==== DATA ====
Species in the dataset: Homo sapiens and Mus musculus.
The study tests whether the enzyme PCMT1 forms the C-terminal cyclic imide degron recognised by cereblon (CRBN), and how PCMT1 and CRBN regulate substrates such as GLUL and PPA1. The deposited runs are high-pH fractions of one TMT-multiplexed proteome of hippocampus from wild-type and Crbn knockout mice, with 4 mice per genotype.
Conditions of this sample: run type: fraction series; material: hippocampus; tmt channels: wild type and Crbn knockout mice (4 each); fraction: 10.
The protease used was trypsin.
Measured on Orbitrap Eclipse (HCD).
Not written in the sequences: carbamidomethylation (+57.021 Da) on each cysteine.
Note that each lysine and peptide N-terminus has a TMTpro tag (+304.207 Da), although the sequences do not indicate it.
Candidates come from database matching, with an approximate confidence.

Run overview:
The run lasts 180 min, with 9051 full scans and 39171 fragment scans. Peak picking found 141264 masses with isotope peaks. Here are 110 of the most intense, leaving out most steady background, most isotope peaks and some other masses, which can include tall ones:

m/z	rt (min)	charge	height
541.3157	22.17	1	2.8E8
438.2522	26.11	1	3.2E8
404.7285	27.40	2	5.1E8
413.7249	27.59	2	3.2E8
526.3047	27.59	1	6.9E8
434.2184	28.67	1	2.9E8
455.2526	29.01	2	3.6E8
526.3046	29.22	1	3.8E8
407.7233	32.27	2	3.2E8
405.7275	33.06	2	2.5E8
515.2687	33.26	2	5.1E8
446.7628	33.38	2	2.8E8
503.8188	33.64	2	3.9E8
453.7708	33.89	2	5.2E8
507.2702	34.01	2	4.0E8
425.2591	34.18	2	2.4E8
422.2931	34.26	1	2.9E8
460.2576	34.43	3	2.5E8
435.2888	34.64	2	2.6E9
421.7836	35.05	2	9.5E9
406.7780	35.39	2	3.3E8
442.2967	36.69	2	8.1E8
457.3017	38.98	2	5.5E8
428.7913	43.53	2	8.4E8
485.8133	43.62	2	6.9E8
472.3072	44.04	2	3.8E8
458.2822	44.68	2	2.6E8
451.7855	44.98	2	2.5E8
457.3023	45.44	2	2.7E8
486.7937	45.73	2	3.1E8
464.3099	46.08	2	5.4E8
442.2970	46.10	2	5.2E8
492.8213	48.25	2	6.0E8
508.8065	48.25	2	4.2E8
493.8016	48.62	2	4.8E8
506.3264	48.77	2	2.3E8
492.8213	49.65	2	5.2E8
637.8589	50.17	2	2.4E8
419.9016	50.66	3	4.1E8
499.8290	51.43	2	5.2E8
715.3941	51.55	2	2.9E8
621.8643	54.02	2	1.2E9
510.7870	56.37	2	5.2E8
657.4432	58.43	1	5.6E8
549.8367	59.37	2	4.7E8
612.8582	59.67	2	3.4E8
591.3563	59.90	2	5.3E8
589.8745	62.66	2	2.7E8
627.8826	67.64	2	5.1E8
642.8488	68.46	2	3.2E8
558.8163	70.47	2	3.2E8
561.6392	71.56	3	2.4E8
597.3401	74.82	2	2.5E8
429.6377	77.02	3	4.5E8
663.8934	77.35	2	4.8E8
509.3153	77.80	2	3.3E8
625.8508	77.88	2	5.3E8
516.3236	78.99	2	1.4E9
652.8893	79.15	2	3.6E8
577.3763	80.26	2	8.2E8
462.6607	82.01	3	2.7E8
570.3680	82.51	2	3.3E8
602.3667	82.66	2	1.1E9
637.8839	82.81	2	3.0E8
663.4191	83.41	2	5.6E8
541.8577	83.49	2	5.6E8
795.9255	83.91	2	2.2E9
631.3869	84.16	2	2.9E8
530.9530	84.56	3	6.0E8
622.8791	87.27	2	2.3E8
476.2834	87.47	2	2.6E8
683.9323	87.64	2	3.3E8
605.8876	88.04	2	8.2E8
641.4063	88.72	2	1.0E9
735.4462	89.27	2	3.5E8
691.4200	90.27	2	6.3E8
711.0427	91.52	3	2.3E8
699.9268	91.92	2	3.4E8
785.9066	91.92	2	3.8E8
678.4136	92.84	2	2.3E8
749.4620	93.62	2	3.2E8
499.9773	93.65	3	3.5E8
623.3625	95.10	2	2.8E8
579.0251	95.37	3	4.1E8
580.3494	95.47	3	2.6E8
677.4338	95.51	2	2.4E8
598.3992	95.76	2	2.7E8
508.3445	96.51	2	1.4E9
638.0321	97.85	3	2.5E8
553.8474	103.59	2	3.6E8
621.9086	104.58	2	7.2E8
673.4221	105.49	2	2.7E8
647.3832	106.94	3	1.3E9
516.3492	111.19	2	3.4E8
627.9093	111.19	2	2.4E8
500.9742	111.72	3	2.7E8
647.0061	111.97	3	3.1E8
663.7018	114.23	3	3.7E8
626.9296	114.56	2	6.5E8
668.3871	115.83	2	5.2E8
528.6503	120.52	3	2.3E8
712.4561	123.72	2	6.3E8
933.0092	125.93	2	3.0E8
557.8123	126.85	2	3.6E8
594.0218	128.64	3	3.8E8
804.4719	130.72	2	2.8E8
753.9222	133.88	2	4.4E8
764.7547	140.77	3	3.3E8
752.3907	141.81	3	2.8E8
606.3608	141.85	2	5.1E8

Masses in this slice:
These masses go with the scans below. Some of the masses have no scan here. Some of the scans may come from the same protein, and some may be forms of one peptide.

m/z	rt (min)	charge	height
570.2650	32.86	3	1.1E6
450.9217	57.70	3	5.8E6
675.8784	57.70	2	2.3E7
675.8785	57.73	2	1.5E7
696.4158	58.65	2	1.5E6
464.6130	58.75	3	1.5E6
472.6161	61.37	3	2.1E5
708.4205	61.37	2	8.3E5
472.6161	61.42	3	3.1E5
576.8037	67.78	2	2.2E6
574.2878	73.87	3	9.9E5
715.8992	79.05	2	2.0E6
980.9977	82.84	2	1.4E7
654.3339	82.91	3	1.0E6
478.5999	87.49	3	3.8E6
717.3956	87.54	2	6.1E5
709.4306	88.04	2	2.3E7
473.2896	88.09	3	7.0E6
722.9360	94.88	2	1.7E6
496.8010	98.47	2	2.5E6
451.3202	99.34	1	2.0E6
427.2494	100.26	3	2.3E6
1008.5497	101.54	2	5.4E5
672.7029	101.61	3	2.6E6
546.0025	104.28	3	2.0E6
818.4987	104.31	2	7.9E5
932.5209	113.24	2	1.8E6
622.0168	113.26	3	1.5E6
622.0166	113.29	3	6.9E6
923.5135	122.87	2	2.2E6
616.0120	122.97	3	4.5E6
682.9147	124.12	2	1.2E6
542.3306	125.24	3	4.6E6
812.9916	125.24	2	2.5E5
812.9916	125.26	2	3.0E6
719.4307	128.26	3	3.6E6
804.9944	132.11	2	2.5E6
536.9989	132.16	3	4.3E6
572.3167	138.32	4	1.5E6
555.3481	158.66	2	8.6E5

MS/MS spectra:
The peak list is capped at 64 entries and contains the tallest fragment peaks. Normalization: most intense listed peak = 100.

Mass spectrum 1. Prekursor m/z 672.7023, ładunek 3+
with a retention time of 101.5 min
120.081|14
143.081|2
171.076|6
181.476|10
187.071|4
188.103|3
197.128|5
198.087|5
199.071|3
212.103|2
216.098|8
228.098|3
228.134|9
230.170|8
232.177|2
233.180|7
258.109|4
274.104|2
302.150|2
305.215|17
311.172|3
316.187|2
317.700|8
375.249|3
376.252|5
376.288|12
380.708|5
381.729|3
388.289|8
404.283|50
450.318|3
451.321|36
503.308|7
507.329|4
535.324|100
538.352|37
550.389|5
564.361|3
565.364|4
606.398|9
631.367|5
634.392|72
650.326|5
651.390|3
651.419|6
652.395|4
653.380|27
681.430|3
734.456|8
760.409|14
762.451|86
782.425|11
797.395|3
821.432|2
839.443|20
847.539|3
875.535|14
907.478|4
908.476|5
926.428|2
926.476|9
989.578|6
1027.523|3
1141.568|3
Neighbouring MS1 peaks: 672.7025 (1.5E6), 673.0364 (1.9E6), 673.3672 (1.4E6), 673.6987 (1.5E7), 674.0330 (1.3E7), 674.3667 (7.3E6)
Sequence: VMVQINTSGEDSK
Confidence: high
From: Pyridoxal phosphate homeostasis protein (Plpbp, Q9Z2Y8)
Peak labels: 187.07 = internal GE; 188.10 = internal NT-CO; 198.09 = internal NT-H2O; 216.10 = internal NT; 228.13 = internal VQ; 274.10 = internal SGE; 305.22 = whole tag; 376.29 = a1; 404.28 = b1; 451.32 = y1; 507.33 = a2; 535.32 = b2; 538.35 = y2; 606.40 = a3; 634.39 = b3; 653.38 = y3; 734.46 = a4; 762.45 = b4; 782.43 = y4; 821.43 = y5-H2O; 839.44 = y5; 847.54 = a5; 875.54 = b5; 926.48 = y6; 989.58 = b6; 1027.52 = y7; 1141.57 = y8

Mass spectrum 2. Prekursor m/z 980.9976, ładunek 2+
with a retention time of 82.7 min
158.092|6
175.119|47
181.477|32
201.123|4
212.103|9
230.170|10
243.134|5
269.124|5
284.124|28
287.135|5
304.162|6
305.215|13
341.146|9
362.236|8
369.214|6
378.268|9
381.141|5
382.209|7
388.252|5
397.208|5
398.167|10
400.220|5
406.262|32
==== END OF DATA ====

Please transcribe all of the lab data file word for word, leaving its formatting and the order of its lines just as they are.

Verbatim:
Species in the dataset: Homo sapiens and Mus musculus.
The study tests whether the enzyme PCMT1 forms the C-terminal cyclic imide degron recognised by cereblon (CRBN), and how PCMT1 and CRBN regulate substrates such as GLUL and PPA1. The deposited runs are high-pH fractions of one TMT-multiplexed proteome of hippocampus from wild-type and Crbn knockout mice, with 4 mice per genotype.
Conditions of this sample: run type: fraction series; material: hippocampus; tmt channels: wild type and Crbn knockout mice (4 each); fraction: 10.
The protease used was trypsin.
Measured on Orbitrap Eclipse (HCD).
Not written in the sequences: carbamidomethylation (+57.021 Da) on each cysteine.
Note that each lysine and peptide N-terminus has a TMTpro tag (+304.207 Da), although the sequences do not indicate it.
Candidates come from database matching, with an approximate confidence.

Run overview:
The run lasts 180 min, with 9051 full scans and 39171 fragment scans. Peak picking found 141264 masses with isotope peaks. Here are 110 of the most intense, leaving out most steady background, most isotope peaks and some other masses, which can include tall ones:

m/z	rt (min)	charge	height
541.3157	22.17	1	2.8E8
438.2522	26.11	1	3.2E8
404.7285	27.40	2	5.1E8
413.7249	27.59	2	3.2E8
526.3047	27.59	1	6.9E8
434.2184	28.67	1	2.9E8
455.2526	29.01	2	3.6E8
526.3046	29.22	1	3.8E8
407.7233	32.27	2	3.2E8
405.7275	33.06	2	2.5E8
515.2687	33.26	2	5.1E8
446.7628	33.38	2	2.8E8
503.8188	33.64	2	3.9E8
453.7708	33.89	2	5.2E8
507.2702	34.01	2	4.0E8
425.2591	34.18	2	2.4E8
422.2931	34.26	1	2.9E8
460.2576	34.43	3	2.5E8
435.2888	34.64	2	2.6E9
421.7836	35.05	2	9.5E9
406.7780	35.39	2	3.3E8
442.2967	36.69	2	8.1E8
457.3017	38.98	2	5.5E8
428.7913	43.53	2	8.4E8
485.8133	43.62	2	6.9E8
472.3072	44.04	2	3.8E8
458.2822	44.68	2	2.6E8
451.7855	44.98	2	2.5E8
457.3023	45.44	2	2.7E8
486.7937	45.73	2	3.1E8
464.3099	46.08	2	5.4E8
442.2970	46.10	2	5.2E8
492.8213	48.25	2	6.0E8
508.8065	48.25	2	4.2E8
493.8016	48.62	2	4.8E8
506.3264	48.77	2	2.3E8
492.8213	49.65	2	5.2E8
637.8589	50.17	2	2.4E8
419.9016	50.66	3	4.1E8
499.8290	51.43	2	5.2E8
715.3941	51.55	2	2.9E8
621.8643	54.02	2	1.2E9
510.7870	56.37	2	5.2E8
657.4432	58.43	1	5.6E8
549.8367	59.37	2	4.7E8
612.8582	59.67	2	3.4E8
591.3563	59.90	2	5.3E8
589.8745	62.66	2	2.7E8
627.8826	67.64	2	5.1E8
642.8488	68.46	2	3.2E8
558.8163	70.47	2	3.2E8
561.6392	71.56	3	2.4E8
597.3401	74.82	2	2.5E8
429.6377	77.02	3	4.5E8
663.8934	77.35	2	4.8E8
509.3153	77.80	2	3.3E8
625.8508	77.88	2	5.3E8
516.3236	78.99	2	1.4E9
652.8893	79.15	2	3.6E8
577.3763	80.26	2	8.2E8
462.6607	82.01	3	2.7E8
570.3680	82.51	2	3.3E8
602.3667	82.66	2	1.1E9
637.8839	82.81	2	3.0E8
663.4191	83.41	2	5.6E8
541.8577	83.49	2	5.6E8
795.9255	83.91	2	2.2E9
631.3869	84.16	2	2.9E8
530.9530	84.56	3	6.0E8
622.8791	87.27	2	2.3E8
476.2834	87.47	2	2.6E8
683.9323	87.64	2	3.3E8
605.8876	88.04	2	8.2E8
641.4063	88.72	2	1.0E9
735.4462	89.27	2	3.5E8
691.4200	90.27	2	6.3E8
711.0427	91.52	3	2.3E8
699.9268	91.92	2	3.4E8
785.9066	91.92	2	3.8E8
678.4136	92.84	2	2.3E8
749.4620	93.62	2	3.2E8
499.9773	93.65	3	3.5E8
623.3625	95.10	2	2.8E8
579.0251	95.37	3	4.1E8
580.3494	95.47	3	2.6E8
677.4338	95.51	2	2.4E8
598.3992	95.76	2	2.7E8
508.3445	96.51	2	1.4E9
638.0321	97.85	3	2.5E8
553.8474	103.59	2	3.6E8
621.9086	104.58	2	7.2E8
673.4221	105.49	2	2.7E8
647.3832	106.94	3	1.3E9
516.3492	111.19	2	3.4E8
627.9093	111.19	2	2.4E8
500.9742	111.72	3	2.7E8
647.0061	111.97	3	3.1E8
663.7018	114.23	3	3.7E8
626.9296	114.56	2	6.5E8
668.3871	115.83	2	5.2E8
528.6503	120.52	3	2.3E8
712.4561	123.72	2	6.3E8
933.0092	125.93	2	3.0E8
557.8123	126.85	2	3.6E8
594.0218	128.64	3	3.8E8
804.4719	130.72	2	2.8E8
753.9222	133.88	2	4.4E8
764.7547	140.77	3	3.3E8
752.3907	141.81	3	2.8E8
606.3608	141.85	2	5.1E8

Masses in this slice:
These masses go with the scans below. Some of the masses have no scan here. Some of the scans may come from the same protein, and some may be forms of one peptide.

m/z	rt (min)	charge	height
570.2650	32.86	3	1.1E6
450.9217	57.70	3	5.8E6
675.8784	57.70	2	2.3E7
675.8785	57.73	2	1.5E7
696.4158	58.65	2	1.5E6
464.6130	58.75	3	1.5E6
472.6161	61.37	3	2.1E5
708.4205	61.37	2	8.3E5
472.6161	61.42	3	3.1E5
576.8037	67.78	2	2.2E6
574.2878	73.87	3	9.9E5
715.8992	79.05	2	2.0E6
980.9977	82.84	2	1.4E7
654.3339	82.91	3	1.0E6
478.5999	87.49	3	3.8E6
717.3956	87.54	2	6.1E5
709.4306	88.04	2	2.3E7
473.2896	88.09	3	7.0E6
722.9360	94.88	2	1.7E6
496.8010	98.47	2	2.5E6
451.3202	99.34	1	2.0E6
427.2494	100.26	3	2.3E6
1008.5497	101.54	2	5.4E5
672.7029	101.61	3	2.6E6
546.0025	104.28	3	2.0E6
818.4987	104.31	2	7.9E5
932.5209	113.24	2	1.8E6
622.0168	113.26	3	1.5E6
622.0166	113.29	3	6.9E6
923.5135	122.87	2	2.2E6
616.0120	122.97	3	4.5E6
682.9147	124.12	2	1.2E6
542.3306	125.24	3	4.6E6
812.9916	125.24	2	2.5E5
812.9916	125.26	2	3.0E6
719.4307	128.26	3	3.6E6
804.9944	132.11	2	2.5E6
536.9989	132.16	3	4.3E6
572.3167	138.32	4	1.5E6
555.3481	158.66	2	8.6E5

MS/MS spectra:
The peak list is capped at 64 entries and contains the tallest fragment peaks. Normalization: most intense listed peak = 100.

Mass spectrum 1. Prekursor m/z 672.7023, ładunek 3+
with a retention time of 101.5 min
120.081|14
143.081|2
171.076|6
181.476|10
187.071|4
188.103|3
197.128|5
198.087|5
199.071|3
212.103|2
216.098|8
228.098|3
228.134|9
230.170|8
232.177|2
233.180|7
258.109|4
274.104|2
302.150|2
305.215|17
311.172|3
316.187|2
317.700|8
375.249|3
376.252|5
376.288|12
380.708|5
381.729|3
388.289|8
404.283|50
450.318|3
451.321|36
503.308|7
507.329|4
535.324|100
538.352|37
550.389|5
564.361|3
565.364|4
606.398|9
631.367|5
634.392|72
650.326|5
651.390|3
651.419|6
652.395|4
653.380|27
681.430|3
734.456|8
760.409|14
762.451|86
782.425|11
797.395|3
821.432|2
839.443|20
847.539|3
875.535|14
907.478|4
908.476|5
926.428|2
926.476|9
989.578|6
1027.523|3
1141.568|3
Neighbouring MS1 peaks: 672.7025 (1.5E6), 673.0364 (1.9E6), 673.3672 (1.4E6), 673.6987 (1.5E7), 674.0330 (1.3E7), 674.3667 (7.3E6)
Sequence: VMVQINTSGEDSK
Confidence: high
From: Pyridoxal phosphate homeostasis protein (Plpbp, Q9Z2Y8)
Peak labels: 187.07 = internal GE; 188.10 = internal NT-CO; 198.09 = internal NT-H2O; 216.10 = internal NT; 228.13 = internal VQ; 274.10 = internal SGE; 305.22 = whole tag; 376.29 = a1; 404.28 = b1; 451.32 = y1; 507.33 = a2; 535.32 = b2; 538.35 = y2; 606.40 = a3; 634.39 = b3; 653.38 = y3; 734.46 = a4; 762.45 = b4; 782.43 = y4; 821.43 = y5-H2O; 839.44 = y5; 847.54 = a5; 875.54 = b5; 926.48 = y6; 989.58 = b6; 1027.52 = y7; 1141.57 = y8

Mass spectrum 2. Prekursor m/z 980.9976, ładunek 2+
with a retention time of 82.7 min
158.092|6
175.119|47
181.477|32
201.123|4
212.103|9
230.170|10
243.134|5
269.124|5
284.124|28
287.135|5
304.162|6
305.215|13
341.146|9
362.236|8
369.214|6
378.268|9
381.141|5
382.209|7
388.252|5
397.208|5
398.167|10
400.220|5
406.262|32